Attachment Parenting: 10 Things That Are Good For The Baby, And 10 That Aren't

Attachment parenting sounds like a relatively new concept, but it’s actually been around for centuries—and even longer. Attachment parenting is basically parenting intuitively: paying attention to babies’ (and children’s, as they grow) needs, listening to what biology suggest parents do, and letting nature do what nature does best.

But there are some tenets of attachment parenting that some moms and pops tend to take too far. After all, too much of a good thing isn’t a good thing at all. And though the benefits of attachment parenting are pretty clear—better and healthier attachment to caregivers, increased independence at a younger age, and the ability to learn to self-soothe, to name a few—there are ways for the practice to go awry. After all, no parenting method is fool-proof, and every child is different. In addition to that, some parents simply don’t understand what true AP looks like.

Well-meaning parents might think they’re “attachment parenting” properly, but in many cases, they’re simply not. After all, AP doesn’t involve becoming unhealthily focused on one’s kids, or being attached to their tots 24/7. That said, here are 10 AP practices that are good for the baby, along with 10 that really aren’t.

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20 Co-Sleeping (Safely)

Life with the Lucentes

Co-sleeping has been argued about so often in parenting circles, but the truth is that when done right, it’s perfectly safe. Co-sleeping with your infant in a designated co-sleeper is one form of sharing sleep that’s totally attachment-parenting-approved and also safe. But having your baby in his own crib or bassinet in your room is also co-sleeping, it’s just not bed sharing.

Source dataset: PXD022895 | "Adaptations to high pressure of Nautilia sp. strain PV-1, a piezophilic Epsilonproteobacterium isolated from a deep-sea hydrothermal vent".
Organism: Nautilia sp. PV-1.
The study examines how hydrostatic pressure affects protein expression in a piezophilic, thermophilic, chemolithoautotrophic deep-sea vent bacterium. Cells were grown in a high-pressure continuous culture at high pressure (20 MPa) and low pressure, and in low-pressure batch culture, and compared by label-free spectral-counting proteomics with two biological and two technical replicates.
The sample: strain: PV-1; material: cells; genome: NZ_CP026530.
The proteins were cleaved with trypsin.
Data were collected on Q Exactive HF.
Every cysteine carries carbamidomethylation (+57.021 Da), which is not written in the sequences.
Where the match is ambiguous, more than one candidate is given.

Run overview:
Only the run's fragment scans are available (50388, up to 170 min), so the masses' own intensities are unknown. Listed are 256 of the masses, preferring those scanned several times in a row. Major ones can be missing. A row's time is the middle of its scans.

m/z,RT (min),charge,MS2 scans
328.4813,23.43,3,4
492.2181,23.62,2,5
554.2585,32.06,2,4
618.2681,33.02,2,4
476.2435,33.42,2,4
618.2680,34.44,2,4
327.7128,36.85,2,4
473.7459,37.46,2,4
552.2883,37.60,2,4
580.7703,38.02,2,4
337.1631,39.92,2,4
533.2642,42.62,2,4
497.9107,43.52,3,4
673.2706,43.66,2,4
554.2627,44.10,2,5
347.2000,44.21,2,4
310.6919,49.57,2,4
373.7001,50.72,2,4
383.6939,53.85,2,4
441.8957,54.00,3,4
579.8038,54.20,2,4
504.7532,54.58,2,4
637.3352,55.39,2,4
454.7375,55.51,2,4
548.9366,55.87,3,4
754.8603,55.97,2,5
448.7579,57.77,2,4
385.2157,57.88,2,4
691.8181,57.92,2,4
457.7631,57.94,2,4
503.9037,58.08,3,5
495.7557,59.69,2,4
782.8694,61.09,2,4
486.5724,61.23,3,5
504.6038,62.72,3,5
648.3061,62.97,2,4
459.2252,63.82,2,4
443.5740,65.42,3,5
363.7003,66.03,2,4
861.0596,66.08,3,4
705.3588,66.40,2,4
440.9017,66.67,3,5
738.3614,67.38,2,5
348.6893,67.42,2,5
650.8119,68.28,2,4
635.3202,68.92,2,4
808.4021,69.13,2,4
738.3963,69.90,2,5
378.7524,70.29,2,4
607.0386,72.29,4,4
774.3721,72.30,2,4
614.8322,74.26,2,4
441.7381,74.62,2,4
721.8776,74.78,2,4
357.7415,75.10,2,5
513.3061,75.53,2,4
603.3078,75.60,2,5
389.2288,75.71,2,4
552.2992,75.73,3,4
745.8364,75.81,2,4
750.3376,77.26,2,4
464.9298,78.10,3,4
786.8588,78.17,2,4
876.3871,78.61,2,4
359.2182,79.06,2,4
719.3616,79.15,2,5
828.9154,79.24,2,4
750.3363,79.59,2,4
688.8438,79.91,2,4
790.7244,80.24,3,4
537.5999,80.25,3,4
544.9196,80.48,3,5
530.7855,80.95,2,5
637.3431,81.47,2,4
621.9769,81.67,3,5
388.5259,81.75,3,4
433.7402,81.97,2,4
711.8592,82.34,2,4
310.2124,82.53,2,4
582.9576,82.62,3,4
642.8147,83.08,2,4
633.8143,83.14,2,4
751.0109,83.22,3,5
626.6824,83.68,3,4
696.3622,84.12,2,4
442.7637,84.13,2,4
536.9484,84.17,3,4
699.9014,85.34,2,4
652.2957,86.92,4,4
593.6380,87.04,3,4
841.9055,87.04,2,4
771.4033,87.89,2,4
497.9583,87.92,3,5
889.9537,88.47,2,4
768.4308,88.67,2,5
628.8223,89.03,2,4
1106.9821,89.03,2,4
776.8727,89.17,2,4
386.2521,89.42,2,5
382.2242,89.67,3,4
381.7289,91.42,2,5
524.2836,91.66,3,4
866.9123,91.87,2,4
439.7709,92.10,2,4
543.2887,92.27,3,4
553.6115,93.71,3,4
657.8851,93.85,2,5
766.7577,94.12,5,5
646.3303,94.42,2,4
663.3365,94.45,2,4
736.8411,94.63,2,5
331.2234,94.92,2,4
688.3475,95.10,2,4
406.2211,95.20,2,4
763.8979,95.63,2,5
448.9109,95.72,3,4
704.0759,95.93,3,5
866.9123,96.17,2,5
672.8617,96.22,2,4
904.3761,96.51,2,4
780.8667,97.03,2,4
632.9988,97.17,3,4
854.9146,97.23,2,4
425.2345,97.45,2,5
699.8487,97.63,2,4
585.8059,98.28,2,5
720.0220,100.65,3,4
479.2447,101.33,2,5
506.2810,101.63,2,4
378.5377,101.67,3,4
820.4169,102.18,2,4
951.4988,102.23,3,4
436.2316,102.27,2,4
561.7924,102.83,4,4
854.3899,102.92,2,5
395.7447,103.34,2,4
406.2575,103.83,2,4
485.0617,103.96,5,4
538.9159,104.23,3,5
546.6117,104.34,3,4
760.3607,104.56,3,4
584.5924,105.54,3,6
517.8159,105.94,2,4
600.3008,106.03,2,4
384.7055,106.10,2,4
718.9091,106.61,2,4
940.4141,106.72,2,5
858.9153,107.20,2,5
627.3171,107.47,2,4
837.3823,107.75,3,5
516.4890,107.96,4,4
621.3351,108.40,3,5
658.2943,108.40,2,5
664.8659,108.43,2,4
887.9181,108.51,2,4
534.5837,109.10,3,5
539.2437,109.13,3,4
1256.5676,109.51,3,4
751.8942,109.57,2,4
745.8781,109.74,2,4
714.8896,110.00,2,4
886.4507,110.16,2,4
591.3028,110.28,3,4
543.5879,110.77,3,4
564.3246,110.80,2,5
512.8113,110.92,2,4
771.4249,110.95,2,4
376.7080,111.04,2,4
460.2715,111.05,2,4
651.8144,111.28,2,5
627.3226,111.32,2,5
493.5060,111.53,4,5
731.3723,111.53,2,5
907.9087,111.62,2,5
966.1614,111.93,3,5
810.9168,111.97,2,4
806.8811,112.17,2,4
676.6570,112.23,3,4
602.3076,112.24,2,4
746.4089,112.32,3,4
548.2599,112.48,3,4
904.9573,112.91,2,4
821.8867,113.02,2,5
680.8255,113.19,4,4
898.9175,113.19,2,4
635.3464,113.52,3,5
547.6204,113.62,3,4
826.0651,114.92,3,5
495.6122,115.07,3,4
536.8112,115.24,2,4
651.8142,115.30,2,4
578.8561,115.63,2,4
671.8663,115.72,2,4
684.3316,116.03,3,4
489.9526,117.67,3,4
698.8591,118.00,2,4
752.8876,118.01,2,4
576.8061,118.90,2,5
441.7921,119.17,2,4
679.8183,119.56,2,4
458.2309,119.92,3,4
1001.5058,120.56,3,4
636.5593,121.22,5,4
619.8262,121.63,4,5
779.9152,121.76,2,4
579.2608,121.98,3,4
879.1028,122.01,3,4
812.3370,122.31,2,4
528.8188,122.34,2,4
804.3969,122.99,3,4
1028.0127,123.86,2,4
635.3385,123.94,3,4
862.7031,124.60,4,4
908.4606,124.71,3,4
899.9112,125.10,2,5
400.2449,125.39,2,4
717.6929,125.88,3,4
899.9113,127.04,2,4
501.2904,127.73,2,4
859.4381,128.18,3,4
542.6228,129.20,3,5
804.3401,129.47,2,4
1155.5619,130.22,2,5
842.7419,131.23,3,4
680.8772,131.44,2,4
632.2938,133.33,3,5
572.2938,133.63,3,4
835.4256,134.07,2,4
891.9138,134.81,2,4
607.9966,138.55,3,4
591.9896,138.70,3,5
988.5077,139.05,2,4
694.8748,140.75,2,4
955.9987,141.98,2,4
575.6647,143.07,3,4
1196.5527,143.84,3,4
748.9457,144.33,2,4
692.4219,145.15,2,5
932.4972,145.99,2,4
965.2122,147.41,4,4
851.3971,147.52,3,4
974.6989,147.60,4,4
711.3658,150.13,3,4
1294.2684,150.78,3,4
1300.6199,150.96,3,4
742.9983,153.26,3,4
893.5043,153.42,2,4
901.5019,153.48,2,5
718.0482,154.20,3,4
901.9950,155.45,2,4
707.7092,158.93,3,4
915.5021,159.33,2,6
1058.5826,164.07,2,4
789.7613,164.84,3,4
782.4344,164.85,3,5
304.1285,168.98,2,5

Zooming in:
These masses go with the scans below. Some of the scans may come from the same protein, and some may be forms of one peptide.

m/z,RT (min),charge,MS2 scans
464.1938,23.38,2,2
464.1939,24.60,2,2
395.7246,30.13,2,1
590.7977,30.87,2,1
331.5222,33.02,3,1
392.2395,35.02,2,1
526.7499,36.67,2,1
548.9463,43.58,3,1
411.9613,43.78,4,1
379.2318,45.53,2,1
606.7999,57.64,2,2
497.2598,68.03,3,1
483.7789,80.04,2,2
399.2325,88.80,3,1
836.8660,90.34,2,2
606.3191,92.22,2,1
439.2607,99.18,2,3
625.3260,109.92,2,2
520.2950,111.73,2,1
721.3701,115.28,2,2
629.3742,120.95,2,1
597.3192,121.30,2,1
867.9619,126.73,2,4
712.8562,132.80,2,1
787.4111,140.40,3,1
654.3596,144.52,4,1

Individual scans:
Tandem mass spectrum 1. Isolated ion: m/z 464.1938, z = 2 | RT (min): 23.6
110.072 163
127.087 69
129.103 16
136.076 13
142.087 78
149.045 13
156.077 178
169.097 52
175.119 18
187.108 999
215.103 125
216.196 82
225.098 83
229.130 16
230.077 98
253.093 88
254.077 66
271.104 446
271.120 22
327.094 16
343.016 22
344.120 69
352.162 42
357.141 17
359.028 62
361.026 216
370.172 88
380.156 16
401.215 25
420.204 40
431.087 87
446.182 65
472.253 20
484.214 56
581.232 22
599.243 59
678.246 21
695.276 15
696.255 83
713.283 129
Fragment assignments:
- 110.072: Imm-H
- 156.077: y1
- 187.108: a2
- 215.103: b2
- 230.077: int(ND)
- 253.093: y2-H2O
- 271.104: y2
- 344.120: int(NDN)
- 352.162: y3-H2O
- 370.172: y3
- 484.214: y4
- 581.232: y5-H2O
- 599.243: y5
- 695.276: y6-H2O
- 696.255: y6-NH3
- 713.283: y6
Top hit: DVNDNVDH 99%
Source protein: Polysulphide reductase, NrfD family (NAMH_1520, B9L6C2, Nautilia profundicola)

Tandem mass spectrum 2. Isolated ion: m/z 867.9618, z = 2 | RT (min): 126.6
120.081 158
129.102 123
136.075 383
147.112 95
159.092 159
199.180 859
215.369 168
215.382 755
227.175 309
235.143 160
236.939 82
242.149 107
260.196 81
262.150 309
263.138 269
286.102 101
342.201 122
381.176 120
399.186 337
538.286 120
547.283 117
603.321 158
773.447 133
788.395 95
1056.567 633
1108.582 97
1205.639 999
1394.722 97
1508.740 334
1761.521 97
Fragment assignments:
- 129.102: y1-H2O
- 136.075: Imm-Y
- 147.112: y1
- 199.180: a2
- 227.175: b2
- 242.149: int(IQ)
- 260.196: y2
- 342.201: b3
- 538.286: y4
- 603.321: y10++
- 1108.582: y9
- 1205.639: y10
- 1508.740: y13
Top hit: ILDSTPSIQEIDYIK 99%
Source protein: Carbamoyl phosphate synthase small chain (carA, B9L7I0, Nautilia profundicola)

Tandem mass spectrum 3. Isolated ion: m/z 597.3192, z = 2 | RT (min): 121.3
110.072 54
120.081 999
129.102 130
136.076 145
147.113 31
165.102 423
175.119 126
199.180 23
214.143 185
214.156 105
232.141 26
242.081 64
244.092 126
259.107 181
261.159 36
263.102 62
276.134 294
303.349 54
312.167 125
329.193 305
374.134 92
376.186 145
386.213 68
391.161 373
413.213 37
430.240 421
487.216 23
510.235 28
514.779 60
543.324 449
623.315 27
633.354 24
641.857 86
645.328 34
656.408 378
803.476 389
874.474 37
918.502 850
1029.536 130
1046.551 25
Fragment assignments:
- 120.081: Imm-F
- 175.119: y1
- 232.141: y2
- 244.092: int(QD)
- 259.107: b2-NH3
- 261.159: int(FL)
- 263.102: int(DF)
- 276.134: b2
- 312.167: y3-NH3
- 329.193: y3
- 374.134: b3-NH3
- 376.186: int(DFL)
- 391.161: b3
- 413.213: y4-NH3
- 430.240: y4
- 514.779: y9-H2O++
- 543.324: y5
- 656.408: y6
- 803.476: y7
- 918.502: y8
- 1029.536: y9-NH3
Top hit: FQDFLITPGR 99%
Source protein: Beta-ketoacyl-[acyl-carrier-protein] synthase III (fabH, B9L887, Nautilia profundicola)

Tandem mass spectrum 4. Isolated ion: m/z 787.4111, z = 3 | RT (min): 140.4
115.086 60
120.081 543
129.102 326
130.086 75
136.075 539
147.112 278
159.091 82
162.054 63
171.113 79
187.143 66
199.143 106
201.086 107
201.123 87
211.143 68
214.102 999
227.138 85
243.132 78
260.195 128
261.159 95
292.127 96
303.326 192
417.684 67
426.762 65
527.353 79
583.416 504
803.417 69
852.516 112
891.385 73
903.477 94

Both concepts can be part of AP, but mostly it’s just sleeping near your tot that qualifies as officially attachment parenting through the night. Benefits of co-sleeping include mom being able to get more rest—she’s not traipsing to and from the crib down the hall to feed or change the baby—plus baby knowing that mom and pop are nearby to take care of his needs.

19 Couch Napping


Co-sleeping becomes unhealthy and basically diverges from attachment parenting territory when you and the baby are sleeping somewhere unsafe. That includes napping on the couch, sleeping in a recliner, or having your baby in your arms while you’re sleeping anywhere else that’s not a firm, smooth surface that’s free of fluffy blankets and pillows.